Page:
POLITICS

HUFFPOLLSTER: Cruz Faces An Uphill Primary Battle

03/24/2015 08:24 am ET | Updated Mar 24, 2015

Ted Cruz faces an uphill battle given resistance from party elites and an exceptionally extreme ideology. Americans are opposed to changes to Medicare and Medicaid that Republicans want to make. And a survey -- hopefully conducted in the evening -- confirms most Americans aren't morning people. This is HuffPollster for Tuesday, March 24, 2015.

INVISIBLE PRIMARY LOOKS BAD FOR CRUZ - Nate Cohn: "Political scientists argue that the single most important determinant of the outcome of the nomination is support from party elites: those operatives who can staff a winning campaign; the donors who fund it; the elected officials and interest group leaders who bestow the credibility necessary to persuade voters and affect media coverage. The candidate with the most support from party elites doesn’t always win the nomination, but support from elites is probably a prerequisite for victory. 'A candidate without substantial party support has never won the nomination,' said John Zaller, a political-science professor at the University of California, Los Angeles, and one of four authors of 'The Party Decides,' an influential work on the role of parties in the nominating process. Mr. Cruz has done nothing to endear himself to the elites....In April 2013, he was identified as 'The Most Hated Man in the Senate' by Foreign Policy magazine'....If you did a web search for 'Senators Hate Ted Cruz' on Sunday, that Foreign Policy article wouldn’t have even come up on the first Google page. It was supplanted by titles like 'Why Senate Republicans Hate Ted Cruz,' 'GOP Still Despises Ted Cruz,' [and] 'Everybody Hates Ted Cruz'...Mr. Cruz is not an outsider, grass-roots version of President Obama in 2008. [Cruz] is unacceptable to many conservative officials, operatives, interest group leaders and pundits. If they don’t take him seriously, voters won’t either." [NYT]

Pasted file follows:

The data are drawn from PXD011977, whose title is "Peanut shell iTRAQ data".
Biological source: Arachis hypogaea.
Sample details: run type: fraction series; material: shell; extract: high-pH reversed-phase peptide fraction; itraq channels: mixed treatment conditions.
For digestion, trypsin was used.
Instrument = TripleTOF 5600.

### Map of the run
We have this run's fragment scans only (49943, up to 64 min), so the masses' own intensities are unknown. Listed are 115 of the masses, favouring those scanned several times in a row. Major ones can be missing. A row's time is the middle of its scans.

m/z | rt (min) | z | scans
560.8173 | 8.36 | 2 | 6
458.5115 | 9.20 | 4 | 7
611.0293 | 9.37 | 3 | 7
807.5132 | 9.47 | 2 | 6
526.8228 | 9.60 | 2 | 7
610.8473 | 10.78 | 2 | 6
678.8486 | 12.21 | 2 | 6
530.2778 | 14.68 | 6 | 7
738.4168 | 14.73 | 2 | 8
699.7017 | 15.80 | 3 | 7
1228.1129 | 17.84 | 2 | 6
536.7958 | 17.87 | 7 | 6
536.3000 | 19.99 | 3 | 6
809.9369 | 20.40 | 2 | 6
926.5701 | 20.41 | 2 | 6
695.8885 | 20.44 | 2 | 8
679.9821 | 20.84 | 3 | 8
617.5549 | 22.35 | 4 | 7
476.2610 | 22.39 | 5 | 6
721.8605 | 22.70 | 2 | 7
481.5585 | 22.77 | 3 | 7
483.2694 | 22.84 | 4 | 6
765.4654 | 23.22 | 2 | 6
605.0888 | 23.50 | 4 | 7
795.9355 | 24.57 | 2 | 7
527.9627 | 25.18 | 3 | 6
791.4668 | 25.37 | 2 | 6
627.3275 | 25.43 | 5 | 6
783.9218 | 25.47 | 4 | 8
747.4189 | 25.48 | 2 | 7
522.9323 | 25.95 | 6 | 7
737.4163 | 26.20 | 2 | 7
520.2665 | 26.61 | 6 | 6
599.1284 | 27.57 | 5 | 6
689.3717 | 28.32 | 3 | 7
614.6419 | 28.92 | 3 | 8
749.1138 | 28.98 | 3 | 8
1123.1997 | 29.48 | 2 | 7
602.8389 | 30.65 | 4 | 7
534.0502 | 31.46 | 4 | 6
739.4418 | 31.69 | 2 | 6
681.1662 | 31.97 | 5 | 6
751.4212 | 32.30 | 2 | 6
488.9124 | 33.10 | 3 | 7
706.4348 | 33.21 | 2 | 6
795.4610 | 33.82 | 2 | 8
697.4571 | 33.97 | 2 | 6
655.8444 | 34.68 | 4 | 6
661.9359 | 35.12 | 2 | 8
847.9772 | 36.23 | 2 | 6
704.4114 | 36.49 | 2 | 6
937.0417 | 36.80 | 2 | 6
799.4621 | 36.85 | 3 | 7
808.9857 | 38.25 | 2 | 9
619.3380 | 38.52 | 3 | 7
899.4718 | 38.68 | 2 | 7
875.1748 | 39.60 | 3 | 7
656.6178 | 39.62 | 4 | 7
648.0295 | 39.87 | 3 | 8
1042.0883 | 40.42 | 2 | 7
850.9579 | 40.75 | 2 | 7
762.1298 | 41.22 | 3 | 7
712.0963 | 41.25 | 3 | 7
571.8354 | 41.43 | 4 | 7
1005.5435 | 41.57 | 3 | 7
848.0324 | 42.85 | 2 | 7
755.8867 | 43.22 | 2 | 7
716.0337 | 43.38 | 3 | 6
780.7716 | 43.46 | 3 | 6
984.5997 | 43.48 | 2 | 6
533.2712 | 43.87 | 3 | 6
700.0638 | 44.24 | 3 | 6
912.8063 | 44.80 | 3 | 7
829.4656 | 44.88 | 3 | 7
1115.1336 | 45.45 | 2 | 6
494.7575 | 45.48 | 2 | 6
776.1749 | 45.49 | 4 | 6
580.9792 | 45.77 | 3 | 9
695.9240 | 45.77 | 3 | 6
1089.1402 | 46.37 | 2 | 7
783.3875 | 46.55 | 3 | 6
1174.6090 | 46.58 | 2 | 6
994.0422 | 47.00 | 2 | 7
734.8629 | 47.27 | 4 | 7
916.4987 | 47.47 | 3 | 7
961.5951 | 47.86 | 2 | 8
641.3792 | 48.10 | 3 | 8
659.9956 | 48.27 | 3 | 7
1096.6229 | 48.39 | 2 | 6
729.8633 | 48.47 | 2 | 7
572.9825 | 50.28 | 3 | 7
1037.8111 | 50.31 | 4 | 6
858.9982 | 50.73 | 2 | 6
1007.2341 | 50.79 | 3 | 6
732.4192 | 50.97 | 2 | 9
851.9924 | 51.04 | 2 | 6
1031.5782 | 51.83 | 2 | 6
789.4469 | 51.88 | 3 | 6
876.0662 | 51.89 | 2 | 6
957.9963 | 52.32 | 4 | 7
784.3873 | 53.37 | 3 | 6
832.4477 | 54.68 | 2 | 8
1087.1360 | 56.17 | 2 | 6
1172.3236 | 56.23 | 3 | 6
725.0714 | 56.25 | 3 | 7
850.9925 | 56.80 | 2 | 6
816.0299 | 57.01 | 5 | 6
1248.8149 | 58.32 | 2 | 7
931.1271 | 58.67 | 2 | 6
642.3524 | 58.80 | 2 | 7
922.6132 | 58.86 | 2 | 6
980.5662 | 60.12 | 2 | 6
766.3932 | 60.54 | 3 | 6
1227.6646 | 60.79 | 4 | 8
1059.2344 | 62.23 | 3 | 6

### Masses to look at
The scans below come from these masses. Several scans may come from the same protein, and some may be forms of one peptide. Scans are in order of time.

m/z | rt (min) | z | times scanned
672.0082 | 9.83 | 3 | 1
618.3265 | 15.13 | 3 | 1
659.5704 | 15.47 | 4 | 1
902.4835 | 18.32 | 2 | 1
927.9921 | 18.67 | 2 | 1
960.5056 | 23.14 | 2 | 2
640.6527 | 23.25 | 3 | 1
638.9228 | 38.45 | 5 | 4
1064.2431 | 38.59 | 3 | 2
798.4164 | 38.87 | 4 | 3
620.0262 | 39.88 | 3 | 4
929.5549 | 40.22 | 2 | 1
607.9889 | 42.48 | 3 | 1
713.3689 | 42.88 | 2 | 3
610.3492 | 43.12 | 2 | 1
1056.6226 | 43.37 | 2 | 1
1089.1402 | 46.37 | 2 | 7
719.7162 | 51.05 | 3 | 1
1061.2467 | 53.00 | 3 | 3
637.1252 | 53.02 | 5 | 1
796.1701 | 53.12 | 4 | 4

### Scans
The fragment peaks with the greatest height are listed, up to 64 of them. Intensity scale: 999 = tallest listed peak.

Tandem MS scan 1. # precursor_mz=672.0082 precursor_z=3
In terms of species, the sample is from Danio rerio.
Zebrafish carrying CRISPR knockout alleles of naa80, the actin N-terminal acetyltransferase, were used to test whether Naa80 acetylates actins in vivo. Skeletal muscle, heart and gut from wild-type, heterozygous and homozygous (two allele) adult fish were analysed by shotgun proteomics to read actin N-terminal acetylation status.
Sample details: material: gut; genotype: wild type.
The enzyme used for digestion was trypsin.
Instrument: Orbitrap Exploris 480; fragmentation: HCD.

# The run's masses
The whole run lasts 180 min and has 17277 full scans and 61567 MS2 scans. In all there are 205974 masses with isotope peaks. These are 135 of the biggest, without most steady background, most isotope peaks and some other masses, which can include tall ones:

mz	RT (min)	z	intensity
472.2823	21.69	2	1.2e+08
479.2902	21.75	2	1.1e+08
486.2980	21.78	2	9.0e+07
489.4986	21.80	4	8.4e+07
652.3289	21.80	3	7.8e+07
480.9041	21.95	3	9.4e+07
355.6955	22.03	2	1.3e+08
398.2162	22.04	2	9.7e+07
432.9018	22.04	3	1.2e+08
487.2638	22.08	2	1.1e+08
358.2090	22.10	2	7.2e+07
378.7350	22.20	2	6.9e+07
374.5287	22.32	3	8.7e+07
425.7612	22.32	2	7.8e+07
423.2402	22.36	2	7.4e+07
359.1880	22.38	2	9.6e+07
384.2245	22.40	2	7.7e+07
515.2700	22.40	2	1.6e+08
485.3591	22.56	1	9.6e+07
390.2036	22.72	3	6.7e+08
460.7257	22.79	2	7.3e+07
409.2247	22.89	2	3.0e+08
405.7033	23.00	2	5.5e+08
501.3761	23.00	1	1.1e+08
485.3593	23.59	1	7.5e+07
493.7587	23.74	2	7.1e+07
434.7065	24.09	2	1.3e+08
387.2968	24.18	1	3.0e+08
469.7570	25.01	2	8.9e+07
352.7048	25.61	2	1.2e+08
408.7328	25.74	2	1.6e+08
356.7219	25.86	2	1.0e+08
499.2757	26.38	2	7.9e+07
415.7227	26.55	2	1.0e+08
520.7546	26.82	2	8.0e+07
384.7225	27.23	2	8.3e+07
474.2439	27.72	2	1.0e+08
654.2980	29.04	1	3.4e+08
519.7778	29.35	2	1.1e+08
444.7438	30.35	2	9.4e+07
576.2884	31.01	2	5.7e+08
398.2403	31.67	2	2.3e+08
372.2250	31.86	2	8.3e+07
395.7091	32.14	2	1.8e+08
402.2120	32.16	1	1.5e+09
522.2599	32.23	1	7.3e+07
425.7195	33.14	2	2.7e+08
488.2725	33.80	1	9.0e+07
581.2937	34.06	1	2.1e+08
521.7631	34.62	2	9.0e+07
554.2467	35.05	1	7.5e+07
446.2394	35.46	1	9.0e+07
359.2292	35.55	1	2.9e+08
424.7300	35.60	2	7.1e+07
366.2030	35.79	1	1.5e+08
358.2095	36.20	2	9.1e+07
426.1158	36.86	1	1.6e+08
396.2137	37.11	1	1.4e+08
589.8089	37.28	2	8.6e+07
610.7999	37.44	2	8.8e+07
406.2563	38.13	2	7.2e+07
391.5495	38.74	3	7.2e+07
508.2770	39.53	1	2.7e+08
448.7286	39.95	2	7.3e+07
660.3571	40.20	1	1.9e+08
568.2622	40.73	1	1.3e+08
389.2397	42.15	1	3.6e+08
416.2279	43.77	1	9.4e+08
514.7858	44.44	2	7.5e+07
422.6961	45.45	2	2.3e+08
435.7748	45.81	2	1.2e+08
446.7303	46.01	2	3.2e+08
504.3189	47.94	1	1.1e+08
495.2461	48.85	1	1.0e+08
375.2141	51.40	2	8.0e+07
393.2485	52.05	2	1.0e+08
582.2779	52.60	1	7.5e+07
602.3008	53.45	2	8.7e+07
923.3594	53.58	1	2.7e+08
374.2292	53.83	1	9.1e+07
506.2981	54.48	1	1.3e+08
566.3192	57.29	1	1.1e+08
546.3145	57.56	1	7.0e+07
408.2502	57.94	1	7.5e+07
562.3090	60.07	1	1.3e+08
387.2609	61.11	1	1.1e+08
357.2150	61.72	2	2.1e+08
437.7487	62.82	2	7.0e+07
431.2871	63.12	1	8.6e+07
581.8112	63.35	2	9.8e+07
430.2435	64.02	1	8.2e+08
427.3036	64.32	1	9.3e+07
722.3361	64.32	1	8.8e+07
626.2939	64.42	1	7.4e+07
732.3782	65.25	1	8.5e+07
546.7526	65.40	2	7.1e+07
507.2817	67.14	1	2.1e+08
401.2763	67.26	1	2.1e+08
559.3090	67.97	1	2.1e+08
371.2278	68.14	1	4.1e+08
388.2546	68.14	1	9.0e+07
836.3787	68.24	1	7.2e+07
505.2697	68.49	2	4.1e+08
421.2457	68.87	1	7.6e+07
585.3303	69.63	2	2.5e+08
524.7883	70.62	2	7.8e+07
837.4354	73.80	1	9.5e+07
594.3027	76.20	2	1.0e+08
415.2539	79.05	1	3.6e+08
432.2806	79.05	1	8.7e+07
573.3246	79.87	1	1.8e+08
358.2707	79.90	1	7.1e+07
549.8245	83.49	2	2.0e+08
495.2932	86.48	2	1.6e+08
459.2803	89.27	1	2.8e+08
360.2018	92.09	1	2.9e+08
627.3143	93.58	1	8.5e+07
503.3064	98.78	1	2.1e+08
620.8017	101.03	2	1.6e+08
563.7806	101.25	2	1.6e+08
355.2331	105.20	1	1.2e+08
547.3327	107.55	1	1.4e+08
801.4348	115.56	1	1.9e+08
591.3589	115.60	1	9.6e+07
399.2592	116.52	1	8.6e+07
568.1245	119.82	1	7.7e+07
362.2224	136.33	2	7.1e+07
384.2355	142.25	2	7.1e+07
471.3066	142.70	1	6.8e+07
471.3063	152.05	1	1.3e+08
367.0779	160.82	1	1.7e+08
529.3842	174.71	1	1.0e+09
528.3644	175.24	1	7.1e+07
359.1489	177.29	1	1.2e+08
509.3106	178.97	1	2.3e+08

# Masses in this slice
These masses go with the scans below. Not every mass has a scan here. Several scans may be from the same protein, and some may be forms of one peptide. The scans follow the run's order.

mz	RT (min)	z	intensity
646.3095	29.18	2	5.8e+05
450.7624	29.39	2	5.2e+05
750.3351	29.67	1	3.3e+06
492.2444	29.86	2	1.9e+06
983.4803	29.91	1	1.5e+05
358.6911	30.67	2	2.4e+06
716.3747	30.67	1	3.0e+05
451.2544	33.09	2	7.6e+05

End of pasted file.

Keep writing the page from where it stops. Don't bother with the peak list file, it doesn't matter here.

Too ideologically extreme? - Harry Enten: "Cruz is likely far too extreme ideologically to win the nomination. The Republican party has a habit of nominating relatively moderate candidates (see John McCain in 2008 and Mitt Romney in 2012)....A Cruz nomination wouldn’t just break this streak; it would throw it off a 100-floor balcony and drop a piano on it. Cruz is more conservative than every recent nominee, every other candidate who mounted a serious bid in 2012 and every plausible candidate running or potentially running in 2016. Let’s look at three ideological measures: DW-Nominate common-space scores (which are based on a candidate’s voting record in Congress), fundraising ratings (based on who donates to a candidate), and OnTheIssues.org scores (based on public statements made by the candidate). As my colleague Nate Silver has previously noted, these measures aren’t perfect, but together, they give you a fairly good idea of where a candidate stands. Cruz is the first or second most conservative candidate on all three scales for former nominees and all the candidates running in the 2016 campaign." [538]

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Still unknown to half of Americans... - Jim Geraghty: "Earlier this month, Gallup polled 1,522 adults about their opinions of various political figures. Asked their opinion about Ted Cruz, 22 percent answered favorable, 28 percent unfavorable, 37 percent said they had never heard of him, and 13 percent said they were undecided. In other words, half of all adults don’t have an opinion on him yet." [NRO]